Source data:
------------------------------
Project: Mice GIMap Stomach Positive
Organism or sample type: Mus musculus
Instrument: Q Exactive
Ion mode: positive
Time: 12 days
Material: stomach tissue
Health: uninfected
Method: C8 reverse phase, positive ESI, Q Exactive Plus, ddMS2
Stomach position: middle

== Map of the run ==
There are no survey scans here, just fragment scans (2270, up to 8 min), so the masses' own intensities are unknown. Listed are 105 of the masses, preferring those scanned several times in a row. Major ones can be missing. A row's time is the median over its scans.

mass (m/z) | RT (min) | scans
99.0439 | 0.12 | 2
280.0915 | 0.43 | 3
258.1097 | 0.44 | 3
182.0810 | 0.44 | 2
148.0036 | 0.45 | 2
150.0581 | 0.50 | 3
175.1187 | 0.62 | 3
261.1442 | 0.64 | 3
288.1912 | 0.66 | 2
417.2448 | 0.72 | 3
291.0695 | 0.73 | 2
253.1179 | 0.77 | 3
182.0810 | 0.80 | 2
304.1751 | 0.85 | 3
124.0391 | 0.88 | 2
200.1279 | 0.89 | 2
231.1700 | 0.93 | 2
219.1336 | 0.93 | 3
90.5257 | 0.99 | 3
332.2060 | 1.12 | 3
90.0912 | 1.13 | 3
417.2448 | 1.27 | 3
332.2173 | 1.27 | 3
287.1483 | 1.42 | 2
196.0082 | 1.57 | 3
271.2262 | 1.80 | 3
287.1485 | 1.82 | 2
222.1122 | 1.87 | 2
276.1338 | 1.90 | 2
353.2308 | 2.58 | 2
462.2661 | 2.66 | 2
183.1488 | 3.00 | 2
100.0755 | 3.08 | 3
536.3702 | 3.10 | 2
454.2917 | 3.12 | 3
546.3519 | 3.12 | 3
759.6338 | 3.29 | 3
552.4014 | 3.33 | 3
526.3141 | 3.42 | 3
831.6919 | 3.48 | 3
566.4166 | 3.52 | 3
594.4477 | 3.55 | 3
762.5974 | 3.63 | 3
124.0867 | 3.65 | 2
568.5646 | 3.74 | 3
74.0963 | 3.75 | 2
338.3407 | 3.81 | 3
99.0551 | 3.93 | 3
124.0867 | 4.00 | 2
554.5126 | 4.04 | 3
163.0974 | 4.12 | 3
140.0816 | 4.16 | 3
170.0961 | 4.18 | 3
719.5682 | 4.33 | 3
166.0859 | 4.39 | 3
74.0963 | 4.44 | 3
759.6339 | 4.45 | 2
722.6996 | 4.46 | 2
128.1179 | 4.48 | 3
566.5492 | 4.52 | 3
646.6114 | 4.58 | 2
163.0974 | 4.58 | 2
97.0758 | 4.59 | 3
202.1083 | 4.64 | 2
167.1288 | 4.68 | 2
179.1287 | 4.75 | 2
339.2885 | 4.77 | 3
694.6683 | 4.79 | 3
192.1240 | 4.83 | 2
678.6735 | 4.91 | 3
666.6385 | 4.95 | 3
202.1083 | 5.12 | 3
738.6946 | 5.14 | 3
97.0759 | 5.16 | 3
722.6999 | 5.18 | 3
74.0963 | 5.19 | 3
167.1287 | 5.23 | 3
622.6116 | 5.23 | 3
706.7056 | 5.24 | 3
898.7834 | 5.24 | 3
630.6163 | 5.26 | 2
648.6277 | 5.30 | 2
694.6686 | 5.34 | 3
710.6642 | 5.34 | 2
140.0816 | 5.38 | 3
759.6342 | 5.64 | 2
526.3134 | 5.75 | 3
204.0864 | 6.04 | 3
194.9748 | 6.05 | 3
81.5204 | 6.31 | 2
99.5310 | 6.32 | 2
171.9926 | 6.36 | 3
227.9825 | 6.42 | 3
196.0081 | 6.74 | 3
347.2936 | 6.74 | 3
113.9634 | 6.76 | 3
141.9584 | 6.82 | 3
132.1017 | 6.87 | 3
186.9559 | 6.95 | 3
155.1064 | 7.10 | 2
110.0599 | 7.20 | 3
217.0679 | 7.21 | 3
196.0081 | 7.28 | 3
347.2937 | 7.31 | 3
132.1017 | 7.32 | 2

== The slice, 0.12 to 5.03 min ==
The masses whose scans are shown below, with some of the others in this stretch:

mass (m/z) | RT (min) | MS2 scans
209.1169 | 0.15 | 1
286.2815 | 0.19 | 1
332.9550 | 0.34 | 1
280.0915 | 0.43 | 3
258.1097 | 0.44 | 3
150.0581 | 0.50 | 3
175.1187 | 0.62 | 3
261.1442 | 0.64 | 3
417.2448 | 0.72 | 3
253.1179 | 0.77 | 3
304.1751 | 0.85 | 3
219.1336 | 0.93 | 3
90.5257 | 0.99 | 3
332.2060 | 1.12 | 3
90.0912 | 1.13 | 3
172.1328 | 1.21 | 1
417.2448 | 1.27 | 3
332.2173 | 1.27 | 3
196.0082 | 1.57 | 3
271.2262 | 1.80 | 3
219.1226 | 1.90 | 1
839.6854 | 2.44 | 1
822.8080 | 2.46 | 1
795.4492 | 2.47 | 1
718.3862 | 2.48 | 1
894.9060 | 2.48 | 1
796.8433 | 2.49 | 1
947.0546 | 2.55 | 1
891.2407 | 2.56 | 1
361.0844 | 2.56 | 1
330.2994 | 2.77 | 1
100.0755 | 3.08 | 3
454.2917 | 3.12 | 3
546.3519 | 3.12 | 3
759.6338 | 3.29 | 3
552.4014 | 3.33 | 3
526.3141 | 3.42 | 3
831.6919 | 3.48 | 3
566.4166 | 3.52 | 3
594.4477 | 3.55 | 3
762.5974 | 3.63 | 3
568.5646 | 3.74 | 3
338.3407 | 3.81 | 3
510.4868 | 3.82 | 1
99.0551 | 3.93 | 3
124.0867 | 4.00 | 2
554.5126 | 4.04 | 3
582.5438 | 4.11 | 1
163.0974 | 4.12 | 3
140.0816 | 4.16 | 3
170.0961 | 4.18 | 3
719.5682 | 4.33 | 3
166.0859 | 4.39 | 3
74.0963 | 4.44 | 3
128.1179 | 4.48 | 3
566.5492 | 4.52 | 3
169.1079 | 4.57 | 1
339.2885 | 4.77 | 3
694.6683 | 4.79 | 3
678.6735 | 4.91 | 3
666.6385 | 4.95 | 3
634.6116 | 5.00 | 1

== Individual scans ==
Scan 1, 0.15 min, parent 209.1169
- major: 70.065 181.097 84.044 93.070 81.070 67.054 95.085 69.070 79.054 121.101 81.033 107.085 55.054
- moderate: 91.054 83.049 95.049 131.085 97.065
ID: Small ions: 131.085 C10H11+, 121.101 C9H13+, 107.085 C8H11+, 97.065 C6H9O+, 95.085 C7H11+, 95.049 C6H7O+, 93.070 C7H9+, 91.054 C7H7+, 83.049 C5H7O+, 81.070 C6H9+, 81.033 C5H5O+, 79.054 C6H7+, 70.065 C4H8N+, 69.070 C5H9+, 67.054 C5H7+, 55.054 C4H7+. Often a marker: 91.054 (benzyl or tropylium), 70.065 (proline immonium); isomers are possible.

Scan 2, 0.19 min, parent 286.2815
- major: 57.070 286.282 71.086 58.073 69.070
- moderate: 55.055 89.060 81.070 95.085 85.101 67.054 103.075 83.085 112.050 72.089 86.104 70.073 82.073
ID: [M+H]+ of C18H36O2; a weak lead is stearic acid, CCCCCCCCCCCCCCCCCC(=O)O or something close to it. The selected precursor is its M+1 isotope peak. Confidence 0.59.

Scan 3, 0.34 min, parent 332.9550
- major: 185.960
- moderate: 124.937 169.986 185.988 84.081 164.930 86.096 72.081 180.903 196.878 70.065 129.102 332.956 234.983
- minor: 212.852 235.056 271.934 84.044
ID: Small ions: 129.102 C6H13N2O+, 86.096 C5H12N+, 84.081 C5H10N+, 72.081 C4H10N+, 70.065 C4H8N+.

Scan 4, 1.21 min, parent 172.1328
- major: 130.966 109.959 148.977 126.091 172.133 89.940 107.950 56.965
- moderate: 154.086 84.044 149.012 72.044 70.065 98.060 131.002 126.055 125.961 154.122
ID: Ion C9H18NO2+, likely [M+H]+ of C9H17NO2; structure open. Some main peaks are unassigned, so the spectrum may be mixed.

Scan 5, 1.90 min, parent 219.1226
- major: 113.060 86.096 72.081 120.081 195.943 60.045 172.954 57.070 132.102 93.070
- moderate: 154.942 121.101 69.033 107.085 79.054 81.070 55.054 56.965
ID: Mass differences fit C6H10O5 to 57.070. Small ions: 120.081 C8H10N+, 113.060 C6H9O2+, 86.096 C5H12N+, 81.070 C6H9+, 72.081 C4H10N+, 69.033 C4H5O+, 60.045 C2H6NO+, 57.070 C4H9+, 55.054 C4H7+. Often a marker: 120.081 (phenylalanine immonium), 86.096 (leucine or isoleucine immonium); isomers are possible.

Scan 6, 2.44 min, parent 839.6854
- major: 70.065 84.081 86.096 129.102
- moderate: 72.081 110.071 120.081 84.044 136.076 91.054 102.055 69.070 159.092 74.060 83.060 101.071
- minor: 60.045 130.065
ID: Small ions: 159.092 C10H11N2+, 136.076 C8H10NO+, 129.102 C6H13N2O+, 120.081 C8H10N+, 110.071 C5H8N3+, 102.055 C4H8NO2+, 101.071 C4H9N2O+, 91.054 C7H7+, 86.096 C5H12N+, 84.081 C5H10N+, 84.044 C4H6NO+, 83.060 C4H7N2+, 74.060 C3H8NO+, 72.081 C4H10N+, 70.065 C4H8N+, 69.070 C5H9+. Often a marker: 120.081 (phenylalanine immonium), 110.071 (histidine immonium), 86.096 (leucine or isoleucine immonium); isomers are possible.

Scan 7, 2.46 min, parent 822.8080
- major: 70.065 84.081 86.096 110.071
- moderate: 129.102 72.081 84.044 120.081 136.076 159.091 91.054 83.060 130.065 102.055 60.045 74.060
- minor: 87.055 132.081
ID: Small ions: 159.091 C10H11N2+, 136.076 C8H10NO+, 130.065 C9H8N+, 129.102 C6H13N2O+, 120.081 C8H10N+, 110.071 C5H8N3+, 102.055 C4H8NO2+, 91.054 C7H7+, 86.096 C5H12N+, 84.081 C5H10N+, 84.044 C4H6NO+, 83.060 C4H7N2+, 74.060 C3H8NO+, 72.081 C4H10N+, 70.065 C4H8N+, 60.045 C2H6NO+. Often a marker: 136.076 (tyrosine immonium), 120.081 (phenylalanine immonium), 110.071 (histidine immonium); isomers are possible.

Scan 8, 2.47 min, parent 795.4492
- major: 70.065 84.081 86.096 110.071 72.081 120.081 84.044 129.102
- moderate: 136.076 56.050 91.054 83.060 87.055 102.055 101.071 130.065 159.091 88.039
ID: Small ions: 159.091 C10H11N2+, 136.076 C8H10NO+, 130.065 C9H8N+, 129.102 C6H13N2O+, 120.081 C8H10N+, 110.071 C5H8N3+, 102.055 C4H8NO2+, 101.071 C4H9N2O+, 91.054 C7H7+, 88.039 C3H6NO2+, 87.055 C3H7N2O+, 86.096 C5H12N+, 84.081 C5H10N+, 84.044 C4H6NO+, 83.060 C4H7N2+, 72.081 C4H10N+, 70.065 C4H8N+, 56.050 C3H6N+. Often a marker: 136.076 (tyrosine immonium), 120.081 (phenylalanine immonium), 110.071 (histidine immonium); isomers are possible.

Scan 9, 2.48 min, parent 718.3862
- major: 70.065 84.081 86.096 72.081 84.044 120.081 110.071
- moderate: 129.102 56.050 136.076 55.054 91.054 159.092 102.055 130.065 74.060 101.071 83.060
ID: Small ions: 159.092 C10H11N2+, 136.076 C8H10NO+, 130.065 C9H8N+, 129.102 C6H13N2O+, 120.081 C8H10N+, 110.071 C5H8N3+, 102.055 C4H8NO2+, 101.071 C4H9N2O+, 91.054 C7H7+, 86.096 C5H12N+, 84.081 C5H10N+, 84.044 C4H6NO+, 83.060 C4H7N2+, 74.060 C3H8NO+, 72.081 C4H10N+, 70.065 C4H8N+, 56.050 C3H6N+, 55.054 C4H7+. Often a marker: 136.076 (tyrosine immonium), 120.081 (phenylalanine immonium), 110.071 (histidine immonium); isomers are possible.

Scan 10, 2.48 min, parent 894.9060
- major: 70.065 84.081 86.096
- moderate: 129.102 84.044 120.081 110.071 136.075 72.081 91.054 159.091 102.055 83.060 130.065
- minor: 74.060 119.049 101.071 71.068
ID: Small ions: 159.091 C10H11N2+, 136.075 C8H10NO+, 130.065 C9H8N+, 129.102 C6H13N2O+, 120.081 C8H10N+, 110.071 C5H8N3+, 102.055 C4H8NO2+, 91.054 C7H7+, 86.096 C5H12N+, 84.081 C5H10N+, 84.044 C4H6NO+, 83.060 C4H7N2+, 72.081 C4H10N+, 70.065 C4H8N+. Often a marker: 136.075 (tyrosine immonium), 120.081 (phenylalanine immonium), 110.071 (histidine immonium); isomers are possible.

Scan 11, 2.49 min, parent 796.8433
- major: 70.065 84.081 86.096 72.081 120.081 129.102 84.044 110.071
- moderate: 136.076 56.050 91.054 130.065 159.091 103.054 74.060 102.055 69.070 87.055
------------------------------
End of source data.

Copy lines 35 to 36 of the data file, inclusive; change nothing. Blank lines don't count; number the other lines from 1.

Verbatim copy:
332.2173 | 1.27 | 3
287.1483 | 1.42 | 2